The oldest known fossils are more than 3.5 billion years old, and they are undoubtedly from organisms that lived in the sea. When life first made its way onto land has been less clear, but it may have been not too much later according to a new study. Yumiko Watanabe of Pennsylvania State University and colleagues report in the Nov. 30, 2000, issue of Nature (v. 408, p. 574) on their examination of 2.6 to 2.7 billion-year-old rocks from South Africa, in which they found evidence of mats of bacteria that developed on the soil surface. In addition to extending the record of land life by more than a billion years, the discovery, the authors suggest, may imply that Earth had a protective ozone shield earlier than previously thought. Such a shield would probably have been necessary for life to live outside of water, which partially guards from the destructive effects of ultraviolet radiation.
It has been known for several decades that eukaryotic cells were present in rocks as old as 1.4 billion years. It is now increasingly clear, based on molecular and geochemical evidence, that eukaryotes originated much earlier in Earth history, almost certainly by the late Archean (2.5 to 2.7 billion years ago). An analysis of 1.5 billion-year-old fossils from northern Australia pushes back the record of structurally complex fossil eukaryotic cells, and further supports the idea that they were already diversifying or ready to diversify at this earlier time. Emmanuelle Javaux of Harvard University and colleagues studied microscopic fossils from the Mesoproterozoic Roper Group and found fossils called acritarchs, which are believed to be cysts of single-celled eukaryotic algae. The fossils show a variety of spiky extensions that, according to the researchers, suggest sophisticated cellular processes of growth and remodeling, that do not go on in prokaryotic cells. The study appeared in Nature (v. 412, p. 66).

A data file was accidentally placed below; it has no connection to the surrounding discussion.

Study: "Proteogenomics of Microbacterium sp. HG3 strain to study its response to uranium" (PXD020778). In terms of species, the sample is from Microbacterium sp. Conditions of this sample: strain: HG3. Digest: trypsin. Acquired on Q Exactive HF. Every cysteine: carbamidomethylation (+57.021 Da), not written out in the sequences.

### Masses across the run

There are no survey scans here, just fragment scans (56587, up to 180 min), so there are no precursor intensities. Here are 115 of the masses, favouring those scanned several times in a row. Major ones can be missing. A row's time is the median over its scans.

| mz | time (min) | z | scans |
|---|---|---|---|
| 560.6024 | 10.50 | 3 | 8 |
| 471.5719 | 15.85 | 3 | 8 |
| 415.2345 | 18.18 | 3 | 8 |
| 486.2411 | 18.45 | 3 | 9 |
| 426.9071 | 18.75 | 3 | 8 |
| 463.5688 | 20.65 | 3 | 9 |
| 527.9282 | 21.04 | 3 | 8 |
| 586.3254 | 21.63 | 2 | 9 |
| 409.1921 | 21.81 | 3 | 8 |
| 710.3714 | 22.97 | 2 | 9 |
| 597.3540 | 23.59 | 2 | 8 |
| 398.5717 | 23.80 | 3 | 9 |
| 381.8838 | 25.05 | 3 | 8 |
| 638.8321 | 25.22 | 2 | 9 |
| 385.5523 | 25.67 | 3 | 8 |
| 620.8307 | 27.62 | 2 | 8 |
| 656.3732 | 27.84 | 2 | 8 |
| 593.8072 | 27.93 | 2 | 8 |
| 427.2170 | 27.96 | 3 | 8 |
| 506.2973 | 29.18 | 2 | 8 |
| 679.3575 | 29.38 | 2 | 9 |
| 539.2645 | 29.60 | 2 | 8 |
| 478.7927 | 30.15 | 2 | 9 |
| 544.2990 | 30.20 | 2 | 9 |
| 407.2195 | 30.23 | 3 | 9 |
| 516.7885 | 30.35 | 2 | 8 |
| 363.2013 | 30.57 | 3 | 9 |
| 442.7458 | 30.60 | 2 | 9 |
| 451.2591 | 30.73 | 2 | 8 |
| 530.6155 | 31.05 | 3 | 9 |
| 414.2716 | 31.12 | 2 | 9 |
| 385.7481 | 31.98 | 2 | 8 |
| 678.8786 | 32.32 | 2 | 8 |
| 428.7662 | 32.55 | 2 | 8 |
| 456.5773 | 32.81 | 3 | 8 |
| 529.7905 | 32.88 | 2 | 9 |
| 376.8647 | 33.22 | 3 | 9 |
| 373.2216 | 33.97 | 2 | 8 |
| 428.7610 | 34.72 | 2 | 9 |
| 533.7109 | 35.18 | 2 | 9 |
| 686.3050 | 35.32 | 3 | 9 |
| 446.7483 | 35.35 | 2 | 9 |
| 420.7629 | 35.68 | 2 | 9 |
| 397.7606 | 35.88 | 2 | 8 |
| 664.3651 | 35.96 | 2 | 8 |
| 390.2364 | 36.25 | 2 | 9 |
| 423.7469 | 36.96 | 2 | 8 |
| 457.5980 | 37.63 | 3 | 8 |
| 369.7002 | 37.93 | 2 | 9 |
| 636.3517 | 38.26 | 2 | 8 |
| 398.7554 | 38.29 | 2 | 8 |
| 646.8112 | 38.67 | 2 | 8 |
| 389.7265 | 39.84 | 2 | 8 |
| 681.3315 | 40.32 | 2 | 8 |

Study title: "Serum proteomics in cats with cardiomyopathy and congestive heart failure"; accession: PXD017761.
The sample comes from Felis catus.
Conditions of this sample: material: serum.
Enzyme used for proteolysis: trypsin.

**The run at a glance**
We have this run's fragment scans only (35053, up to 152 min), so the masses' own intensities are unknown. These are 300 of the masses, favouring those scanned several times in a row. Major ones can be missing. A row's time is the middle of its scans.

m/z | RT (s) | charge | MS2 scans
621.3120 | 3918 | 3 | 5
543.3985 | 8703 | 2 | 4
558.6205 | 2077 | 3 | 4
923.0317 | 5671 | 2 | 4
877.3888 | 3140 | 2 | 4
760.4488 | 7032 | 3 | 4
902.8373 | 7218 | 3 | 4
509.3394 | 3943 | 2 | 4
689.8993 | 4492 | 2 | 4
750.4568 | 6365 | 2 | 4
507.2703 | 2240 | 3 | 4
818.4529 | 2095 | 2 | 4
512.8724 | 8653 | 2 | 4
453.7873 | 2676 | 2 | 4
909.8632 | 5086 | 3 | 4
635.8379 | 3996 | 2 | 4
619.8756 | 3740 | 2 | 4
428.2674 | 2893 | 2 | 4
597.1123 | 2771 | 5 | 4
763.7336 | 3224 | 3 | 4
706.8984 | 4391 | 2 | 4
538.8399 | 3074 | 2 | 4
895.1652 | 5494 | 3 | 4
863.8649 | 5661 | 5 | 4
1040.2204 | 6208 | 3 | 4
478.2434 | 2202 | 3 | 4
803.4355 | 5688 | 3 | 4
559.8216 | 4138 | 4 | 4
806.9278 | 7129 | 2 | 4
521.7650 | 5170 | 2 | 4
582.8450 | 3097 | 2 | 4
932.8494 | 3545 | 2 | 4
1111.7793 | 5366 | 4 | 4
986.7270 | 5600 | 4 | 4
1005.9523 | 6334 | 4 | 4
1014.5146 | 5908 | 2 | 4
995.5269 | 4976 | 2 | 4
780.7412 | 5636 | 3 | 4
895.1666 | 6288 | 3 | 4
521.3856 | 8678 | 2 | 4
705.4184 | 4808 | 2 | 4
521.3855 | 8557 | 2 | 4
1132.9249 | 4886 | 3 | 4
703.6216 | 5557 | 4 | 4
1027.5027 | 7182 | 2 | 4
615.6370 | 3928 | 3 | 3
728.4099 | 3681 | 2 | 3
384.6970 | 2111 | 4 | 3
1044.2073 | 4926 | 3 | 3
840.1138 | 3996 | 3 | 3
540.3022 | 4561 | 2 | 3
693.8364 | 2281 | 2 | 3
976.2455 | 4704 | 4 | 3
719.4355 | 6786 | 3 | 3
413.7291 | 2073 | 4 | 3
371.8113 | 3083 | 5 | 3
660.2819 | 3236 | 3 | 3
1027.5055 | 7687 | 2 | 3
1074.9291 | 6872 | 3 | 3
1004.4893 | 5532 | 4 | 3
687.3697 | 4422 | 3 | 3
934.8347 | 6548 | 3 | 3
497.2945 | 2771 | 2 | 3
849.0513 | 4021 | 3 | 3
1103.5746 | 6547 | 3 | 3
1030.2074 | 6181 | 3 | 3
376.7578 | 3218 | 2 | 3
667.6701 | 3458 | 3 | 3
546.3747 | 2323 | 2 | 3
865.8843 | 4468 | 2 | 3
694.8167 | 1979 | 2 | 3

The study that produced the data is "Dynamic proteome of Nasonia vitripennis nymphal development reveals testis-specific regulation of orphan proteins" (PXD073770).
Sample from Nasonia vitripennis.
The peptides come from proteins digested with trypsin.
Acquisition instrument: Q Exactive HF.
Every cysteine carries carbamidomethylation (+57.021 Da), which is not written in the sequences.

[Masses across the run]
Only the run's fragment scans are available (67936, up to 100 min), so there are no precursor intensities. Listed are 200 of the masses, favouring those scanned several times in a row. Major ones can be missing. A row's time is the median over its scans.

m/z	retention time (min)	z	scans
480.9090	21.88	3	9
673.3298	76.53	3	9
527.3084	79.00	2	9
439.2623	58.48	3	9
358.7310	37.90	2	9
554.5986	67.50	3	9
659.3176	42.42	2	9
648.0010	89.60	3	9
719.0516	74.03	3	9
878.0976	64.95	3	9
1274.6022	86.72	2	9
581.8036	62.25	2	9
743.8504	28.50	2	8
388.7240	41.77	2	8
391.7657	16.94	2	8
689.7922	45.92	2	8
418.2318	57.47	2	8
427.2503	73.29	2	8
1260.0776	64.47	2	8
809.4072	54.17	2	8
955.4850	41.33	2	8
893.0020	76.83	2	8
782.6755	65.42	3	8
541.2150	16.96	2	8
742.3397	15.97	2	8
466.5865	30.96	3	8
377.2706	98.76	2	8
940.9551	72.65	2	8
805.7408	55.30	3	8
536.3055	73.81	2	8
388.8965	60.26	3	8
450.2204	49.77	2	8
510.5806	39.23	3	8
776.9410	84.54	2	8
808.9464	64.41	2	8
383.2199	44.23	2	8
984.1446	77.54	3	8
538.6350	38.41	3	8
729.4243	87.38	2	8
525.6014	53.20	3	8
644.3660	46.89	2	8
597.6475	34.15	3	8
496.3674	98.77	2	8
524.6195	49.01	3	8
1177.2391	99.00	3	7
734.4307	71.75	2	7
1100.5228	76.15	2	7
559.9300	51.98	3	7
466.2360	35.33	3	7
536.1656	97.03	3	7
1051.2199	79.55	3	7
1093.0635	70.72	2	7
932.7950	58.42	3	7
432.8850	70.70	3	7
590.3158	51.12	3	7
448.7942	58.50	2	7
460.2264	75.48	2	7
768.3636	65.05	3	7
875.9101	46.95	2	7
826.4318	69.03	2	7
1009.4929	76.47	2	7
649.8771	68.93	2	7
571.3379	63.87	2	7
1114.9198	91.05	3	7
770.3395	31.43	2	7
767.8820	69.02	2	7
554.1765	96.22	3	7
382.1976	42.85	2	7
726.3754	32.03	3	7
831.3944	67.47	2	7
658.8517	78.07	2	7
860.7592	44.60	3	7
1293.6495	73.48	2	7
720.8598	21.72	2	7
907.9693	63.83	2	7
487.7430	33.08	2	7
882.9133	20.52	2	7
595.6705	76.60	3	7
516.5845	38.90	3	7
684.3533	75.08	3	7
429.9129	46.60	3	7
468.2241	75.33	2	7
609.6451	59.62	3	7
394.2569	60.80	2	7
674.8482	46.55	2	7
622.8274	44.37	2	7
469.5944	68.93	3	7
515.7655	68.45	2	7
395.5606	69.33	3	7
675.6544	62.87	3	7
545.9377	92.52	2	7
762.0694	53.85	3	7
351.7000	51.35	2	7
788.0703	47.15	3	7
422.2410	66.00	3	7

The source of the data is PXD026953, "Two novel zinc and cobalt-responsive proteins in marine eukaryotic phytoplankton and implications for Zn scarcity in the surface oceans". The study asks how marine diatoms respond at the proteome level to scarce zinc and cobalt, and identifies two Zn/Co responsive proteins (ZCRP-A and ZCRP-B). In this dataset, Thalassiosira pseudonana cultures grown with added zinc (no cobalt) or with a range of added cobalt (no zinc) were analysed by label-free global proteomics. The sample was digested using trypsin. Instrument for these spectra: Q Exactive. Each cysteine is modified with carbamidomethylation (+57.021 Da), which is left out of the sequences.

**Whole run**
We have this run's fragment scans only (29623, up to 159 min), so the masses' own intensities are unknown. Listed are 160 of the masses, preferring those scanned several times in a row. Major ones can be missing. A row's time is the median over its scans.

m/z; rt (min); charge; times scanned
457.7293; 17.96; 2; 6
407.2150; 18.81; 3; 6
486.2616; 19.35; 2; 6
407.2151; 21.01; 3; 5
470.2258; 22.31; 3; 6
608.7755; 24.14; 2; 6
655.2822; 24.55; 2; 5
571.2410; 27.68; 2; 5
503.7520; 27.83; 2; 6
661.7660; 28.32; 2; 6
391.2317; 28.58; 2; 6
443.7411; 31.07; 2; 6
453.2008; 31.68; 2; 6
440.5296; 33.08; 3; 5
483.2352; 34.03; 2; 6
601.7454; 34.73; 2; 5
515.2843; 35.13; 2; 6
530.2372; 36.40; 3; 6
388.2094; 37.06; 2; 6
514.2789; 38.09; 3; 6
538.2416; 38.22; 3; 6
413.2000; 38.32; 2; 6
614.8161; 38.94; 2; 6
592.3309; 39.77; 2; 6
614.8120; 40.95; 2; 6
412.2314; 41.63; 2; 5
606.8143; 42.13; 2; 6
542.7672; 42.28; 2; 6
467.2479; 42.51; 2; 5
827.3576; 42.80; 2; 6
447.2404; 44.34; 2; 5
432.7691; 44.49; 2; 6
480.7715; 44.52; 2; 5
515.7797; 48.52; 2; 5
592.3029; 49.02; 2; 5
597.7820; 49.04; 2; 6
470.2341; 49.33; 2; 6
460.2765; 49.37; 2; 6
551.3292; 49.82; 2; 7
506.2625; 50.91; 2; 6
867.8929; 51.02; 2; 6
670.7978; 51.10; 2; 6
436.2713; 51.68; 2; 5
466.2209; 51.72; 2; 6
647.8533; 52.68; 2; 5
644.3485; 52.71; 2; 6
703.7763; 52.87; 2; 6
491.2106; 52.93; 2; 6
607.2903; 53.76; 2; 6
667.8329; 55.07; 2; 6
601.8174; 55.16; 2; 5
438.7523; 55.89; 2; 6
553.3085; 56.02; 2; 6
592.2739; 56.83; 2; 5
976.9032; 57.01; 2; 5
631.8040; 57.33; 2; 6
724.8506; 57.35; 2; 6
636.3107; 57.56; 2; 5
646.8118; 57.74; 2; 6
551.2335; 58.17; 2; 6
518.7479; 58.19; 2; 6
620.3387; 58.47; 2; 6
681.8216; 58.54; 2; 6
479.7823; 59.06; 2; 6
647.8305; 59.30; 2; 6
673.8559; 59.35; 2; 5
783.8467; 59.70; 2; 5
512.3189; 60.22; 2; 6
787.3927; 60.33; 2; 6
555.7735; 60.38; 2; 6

In 1998, Indian and German paleontologists described marks on rocks found in India as the oldest known burrows made by multicellular animals and stated that the specimens were 1.1 billion years old. The date was criticized by another Indian paleontologist, who said he had found 540-million-year-old fossils in rocks immediately overlying the supposed burrows. The Geological Society of India asked a team to investigate the controversy. Their report concluded that they could not confirm the younger date. A new study suggests that the "burrows" are even older than the original report claimed. Writing in Geology (v. 30, n. 2, p. 131, 2002), a team of researchers from the University of Ottawa and Massachusetts Institute of Technology report new radiometric dating on rocks associated with the controversial marks. They conclude that the supposed burrows are around 1.6 billion years old - more than twice as old as the oldest known animal trace fossils. Could marks this old really have been made by animals? One of the authors of the original study now has his doubts: Adolf Seilacher is quoted as saying that the old age "makes it unlikely that these are animal trace fossils" (Science, v. 295, p. 1209).